(2) To the representative character of the priesthood. This was beautifully imaged by the fact that, both on his shoulders and on his breast, the high priest bore precious stones engraved with the names of the twelve tribes of Israel (vers. 9–13; 17–23). Another indication of this representative character is found in the order to place bells upon the hem of the robe of the ephod, that the people might hear the sound of his movements as he went in and out of the holy place (ver. 35). Conscious that he was transacting in God’s presence in their name, they were to follow him with their thoughts and prayers in the different parts of his sacerdotal task. It was, however, the wearing of “the breast-plate of judgment” (ver. 29), which most specially declared that the high priest appeared before God as the people’s representative. His function, as clothed with the breast-plate, was to sustain the “right” of the children of Israel before Jehovah (ver. 30). The “right” included whatever claims were given them on the justice and mercy of Jehovah by the stipulations of the covenant. It was a “right” derived, not from unfailing obedience to the law, but from Jehovah’s goodness. It was connected with atonement. Our “right,” in like manner, is embodied in Christ, who bears us on his heart continually in presence of his Father.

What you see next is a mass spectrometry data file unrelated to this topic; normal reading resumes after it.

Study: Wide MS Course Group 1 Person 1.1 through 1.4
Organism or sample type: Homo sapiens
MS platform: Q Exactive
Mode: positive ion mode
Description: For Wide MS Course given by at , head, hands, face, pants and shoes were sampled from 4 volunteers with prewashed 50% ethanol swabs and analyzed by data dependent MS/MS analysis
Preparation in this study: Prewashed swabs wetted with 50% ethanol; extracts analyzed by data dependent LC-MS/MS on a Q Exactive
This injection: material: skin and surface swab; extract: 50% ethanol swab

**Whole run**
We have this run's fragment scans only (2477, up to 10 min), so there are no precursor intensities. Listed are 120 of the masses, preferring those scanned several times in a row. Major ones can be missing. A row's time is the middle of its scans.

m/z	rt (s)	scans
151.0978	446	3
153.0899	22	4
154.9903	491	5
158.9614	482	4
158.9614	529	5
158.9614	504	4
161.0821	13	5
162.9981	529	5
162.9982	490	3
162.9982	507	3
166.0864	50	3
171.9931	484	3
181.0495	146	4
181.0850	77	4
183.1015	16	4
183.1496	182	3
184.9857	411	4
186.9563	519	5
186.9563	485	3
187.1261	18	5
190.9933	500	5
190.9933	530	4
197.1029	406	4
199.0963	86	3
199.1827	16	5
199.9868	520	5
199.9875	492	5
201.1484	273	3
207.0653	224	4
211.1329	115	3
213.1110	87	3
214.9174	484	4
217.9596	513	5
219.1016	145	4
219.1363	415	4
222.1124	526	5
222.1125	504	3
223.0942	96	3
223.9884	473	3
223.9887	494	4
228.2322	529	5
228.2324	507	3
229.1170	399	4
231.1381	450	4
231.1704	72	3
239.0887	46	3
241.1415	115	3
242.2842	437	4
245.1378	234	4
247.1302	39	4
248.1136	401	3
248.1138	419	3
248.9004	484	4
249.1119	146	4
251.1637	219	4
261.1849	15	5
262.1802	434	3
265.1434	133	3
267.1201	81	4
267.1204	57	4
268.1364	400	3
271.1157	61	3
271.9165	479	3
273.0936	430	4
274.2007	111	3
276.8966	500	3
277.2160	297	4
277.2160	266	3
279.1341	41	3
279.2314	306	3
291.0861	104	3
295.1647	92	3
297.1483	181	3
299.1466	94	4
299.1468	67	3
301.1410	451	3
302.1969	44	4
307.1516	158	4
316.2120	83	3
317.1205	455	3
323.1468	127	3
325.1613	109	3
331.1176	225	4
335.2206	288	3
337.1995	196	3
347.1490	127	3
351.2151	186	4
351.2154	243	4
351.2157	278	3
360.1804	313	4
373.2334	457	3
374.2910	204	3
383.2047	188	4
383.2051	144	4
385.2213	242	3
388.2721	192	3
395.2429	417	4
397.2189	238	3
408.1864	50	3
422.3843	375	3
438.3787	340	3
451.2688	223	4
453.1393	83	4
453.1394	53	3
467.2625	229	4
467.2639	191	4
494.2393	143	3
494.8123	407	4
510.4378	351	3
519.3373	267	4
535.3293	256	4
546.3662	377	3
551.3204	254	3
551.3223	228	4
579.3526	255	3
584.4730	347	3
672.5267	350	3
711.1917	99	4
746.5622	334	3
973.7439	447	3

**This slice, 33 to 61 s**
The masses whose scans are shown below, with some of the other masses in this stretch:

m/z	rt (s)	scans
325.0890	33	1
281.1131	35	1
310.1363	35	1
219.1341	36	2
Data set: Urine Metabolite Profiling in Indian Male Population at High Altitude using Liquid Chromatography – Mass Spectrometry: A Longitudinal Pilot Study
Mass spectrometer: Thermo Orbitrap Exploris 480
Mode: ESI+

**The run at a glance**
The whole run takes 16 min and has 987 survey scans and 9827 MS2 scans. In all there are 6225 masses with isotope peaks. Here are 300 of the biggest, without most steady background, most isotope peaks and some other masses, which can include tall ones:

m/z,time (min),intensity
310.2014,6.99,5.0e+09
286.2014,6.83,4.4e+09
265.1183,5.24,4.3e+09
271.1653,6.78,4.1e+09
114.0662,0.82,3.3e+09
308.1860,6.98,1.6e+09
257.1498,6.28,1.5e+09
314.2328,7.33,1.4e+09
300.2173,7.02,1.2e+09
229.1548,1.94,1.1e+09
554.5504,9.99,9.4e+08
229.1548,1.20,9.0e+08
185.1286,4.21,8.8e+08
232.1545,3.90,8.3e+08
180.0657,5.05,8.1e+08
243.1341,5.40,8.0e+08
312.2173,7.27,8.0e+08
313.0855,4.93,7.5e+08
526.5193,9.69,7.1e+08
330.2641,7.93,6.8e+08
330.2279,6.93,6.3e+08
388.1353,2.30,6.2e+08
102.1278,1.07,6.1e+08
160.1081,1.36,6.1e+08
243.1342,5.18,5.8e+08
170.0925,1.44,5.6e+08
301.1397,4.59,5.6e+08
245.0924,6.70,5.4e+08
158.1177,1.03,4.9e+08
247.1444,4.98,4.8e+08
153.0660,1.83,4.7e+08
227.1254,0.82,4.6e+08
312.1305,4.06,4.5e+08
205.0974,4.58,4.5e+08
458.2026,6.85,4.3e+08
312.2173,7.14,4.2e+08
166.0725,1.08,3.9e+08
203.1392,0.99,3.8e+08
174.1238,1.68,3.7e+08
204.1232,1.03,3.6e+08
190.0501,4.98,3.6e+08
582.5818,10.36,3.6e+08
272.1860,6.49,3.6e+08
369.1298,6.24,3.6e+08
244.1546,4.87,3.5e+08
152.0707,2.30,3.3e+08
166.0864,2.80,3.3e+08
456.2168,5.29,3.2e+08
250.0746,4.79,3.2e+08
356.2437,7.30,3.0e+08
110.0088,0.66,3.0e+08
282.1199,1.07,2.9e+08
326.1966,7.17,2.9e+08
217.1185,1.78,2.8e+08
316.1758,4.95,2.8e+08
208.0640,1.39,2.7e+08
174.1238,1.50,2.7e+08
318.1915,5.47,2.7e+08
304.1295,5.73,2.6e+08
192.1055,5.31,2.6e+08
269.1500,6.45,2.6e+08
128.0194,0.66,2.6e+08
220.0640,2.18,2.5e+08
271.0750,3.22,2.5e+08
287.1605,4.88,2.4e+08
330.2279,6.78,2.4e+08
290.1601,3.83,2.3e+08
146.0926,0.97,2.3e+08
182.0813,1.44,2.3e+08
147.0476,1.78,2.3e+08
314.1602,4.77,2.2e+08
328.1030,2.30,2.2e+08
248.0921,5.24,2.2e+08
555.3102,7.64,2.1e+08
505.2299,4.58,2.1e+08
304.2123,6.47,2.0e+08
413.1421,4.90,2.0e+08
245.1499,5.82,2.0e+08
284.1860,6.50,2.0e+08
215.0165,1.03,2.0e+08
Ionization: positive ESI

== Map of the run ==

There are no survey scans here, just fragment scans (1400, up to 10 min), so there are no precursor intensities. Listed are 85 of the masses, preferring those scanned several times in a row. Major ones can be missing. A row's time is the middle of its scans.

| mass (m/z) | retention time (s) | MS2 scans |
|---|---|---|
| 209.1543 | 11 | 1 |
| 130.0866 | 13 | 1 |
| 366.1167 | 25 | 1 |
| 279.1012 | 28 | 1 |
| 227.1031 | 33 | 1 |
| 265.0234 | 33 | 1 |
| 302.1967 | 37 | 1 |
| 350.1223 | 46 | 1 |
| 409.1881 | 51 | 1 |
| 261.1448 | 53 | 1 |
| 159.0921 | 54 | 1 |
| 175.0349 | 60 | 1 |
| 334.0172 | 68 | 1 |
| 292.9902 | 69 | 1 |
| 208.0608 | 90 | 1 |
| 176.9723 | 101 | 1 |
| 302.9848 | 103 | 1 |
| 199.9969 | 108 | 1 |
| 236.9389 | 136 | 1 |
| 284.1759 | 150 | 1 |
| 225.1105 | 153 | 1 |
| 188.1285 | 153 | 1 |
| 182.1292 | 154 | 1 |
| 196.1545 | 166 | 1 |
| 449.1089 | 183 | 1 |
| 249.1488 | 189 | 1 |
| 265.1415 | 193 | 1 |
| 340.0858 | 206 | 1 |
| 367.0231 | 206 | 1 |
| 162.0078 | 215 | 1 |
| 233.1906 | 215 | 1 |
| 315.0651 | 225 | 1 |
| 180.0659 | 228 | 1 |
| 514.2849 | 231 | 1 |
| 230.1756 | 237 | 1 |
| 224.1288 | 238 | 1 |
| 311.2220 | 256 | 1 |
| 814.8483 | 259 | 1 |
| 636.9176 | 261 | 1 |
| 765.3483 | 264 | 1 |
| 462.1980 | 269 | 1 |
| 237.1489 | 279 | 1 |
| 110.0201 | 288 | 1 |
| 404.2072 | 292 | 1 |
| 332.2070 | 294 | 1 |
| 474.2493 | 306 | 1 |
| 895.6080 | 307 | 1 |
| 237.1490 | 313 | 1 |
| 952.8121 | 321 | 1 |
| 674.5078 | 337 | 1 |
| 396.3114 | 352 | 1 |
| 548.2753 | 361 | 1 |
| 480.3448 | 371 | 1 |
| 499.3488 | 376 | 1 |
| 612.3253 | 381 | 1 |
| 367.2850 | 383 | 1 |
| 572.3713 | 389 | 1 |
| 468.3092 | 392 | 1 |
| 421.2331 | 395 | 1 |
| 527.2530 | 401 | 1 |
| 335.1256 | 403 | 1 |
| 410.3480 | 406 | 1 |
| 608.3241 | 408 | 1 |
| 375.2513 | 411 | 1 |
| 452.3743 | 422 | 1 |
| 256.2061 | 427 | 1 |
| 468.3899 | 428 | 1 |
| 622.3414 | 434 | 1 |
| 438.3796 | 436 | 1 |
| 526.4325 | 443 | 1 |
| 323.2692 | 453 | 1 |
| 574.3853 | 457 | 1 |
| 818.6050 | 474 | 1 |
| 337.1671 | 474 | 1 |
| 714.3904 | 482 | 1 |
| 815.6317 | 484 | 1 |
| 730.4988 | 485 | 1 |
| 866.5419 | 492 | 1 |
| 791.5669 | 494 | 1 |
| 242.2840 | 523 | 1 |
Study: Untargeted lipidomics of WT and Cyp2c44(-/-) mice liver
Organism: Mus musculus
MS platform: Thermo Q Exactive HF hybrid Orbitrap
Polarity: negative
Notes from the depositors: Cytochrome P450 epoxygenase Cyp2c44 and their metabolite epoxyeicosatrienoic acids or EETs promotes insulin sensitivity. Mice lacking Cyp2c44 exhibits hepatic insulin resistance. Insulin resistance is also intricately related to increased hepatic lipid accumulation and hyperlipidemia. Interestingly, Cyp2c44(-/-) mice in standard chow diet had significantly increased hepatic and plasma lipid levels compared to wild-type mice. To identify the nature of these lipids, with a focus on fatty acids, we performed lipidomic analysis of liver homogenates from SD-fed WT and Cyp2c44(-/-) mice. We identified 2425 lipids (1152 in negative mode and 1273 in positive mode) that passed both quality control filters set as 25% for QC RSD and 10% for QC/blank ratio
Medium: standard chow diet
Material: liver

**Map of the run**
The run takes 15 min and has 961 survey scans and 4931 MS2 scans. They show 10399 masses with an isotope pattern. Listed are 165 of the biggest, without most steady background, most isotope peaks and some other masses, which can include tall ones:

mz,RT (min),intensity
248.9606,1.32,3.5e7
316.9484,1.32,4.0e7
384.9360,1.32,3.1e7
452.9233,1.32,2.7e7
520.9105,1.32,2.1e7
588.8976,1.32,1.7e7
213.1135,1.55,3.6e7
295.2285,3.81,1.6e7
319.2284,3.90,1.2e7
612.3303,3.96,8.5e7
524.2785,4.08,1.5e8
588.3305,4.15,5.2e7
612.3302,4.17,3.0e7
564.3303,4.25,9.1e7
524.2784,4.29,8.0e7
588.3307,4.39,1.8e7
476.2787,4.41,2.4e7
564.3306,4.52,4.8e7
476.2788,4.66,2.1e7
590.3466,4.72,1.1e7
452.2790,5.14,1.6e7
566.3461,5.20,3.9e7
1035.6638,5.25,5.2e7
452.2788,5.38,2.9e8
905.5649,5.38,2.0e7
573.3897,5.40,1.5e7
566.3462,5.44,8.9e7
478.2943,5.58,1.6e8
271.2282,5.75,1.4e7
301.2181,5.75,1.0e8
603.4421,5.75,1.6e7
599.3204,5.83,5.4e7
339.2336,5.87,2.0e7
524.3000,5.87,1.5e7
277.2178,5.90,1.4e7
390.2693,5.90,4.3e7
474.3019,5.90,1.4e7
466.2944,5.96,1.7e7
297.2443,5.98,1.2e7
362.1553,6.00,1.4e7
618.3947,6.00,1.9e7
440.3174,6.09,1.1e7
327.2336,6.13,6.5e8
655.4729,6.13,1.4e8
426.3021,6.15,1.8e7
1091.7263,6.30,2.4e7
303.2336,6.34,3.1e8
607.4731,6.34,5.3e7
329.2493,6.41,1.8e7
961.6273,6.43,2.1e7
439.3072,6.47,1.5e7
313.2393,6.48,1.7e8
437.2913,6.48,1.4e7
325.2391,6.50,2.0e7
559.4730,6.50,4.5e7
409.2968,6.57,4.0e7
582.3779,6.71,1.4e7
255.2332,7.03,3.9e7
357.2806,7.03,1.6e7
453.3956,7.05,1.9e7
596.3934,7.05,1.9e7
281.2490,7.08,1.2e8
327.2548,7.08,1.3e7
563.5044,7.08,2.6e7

(3) To the priestly function of mediation. The onyx stones on the shoulders of the high priest, each having engraved on it six of the names of the tribes of Israel (ver. 12), indicated that on him rested the burden or responsibility of the entire congregation. A more distinct expression of this idea is given in ver. 38, in connection with the gold plate of the mitre, engraved with holiness to the Lord—“It shall be upon Aaron’s forehead, that Aaron may bear the iniquity of the holy things, which the children of Israel shall hallow in all their holy gifts; and it shall be always upon his forehead, that they may be accepted before the Lord.” A shadow of the higher mediation. Our persons, gifts, and works find acceptance only in Christ.
(4) To the need of sympathy in the priest, as a qualification for his office. The high priest was to bear the names of the children of Israel upon his heart, graven on the stones of the breast-plate (ver. 29). Christ has perfect sympathy (Heb. 2:14–18; 4:14–16). The people also, as is hinted in ver. 35, were to have sympathy with their priest. (5) To the function of the priest, as revealer of God’s will (ver. 30). Urim and Thummim—whatever these were—are now superseded by the external word, and the inward illumination of Christ’s Spirit. Christ gives forth unerning revelations of the will of the Father. “Lights and perfections” is not too high a name to bestow upon the Scriptures (Ps. 19:7–12; 2 Tim. 3:15, 16).—J. O.”
Exodus Vol. II. 1909 (H. D. M. Spence-Jones, Ed.). The Pulpit Commentary. London; New York: Funk & Wagnalls Company.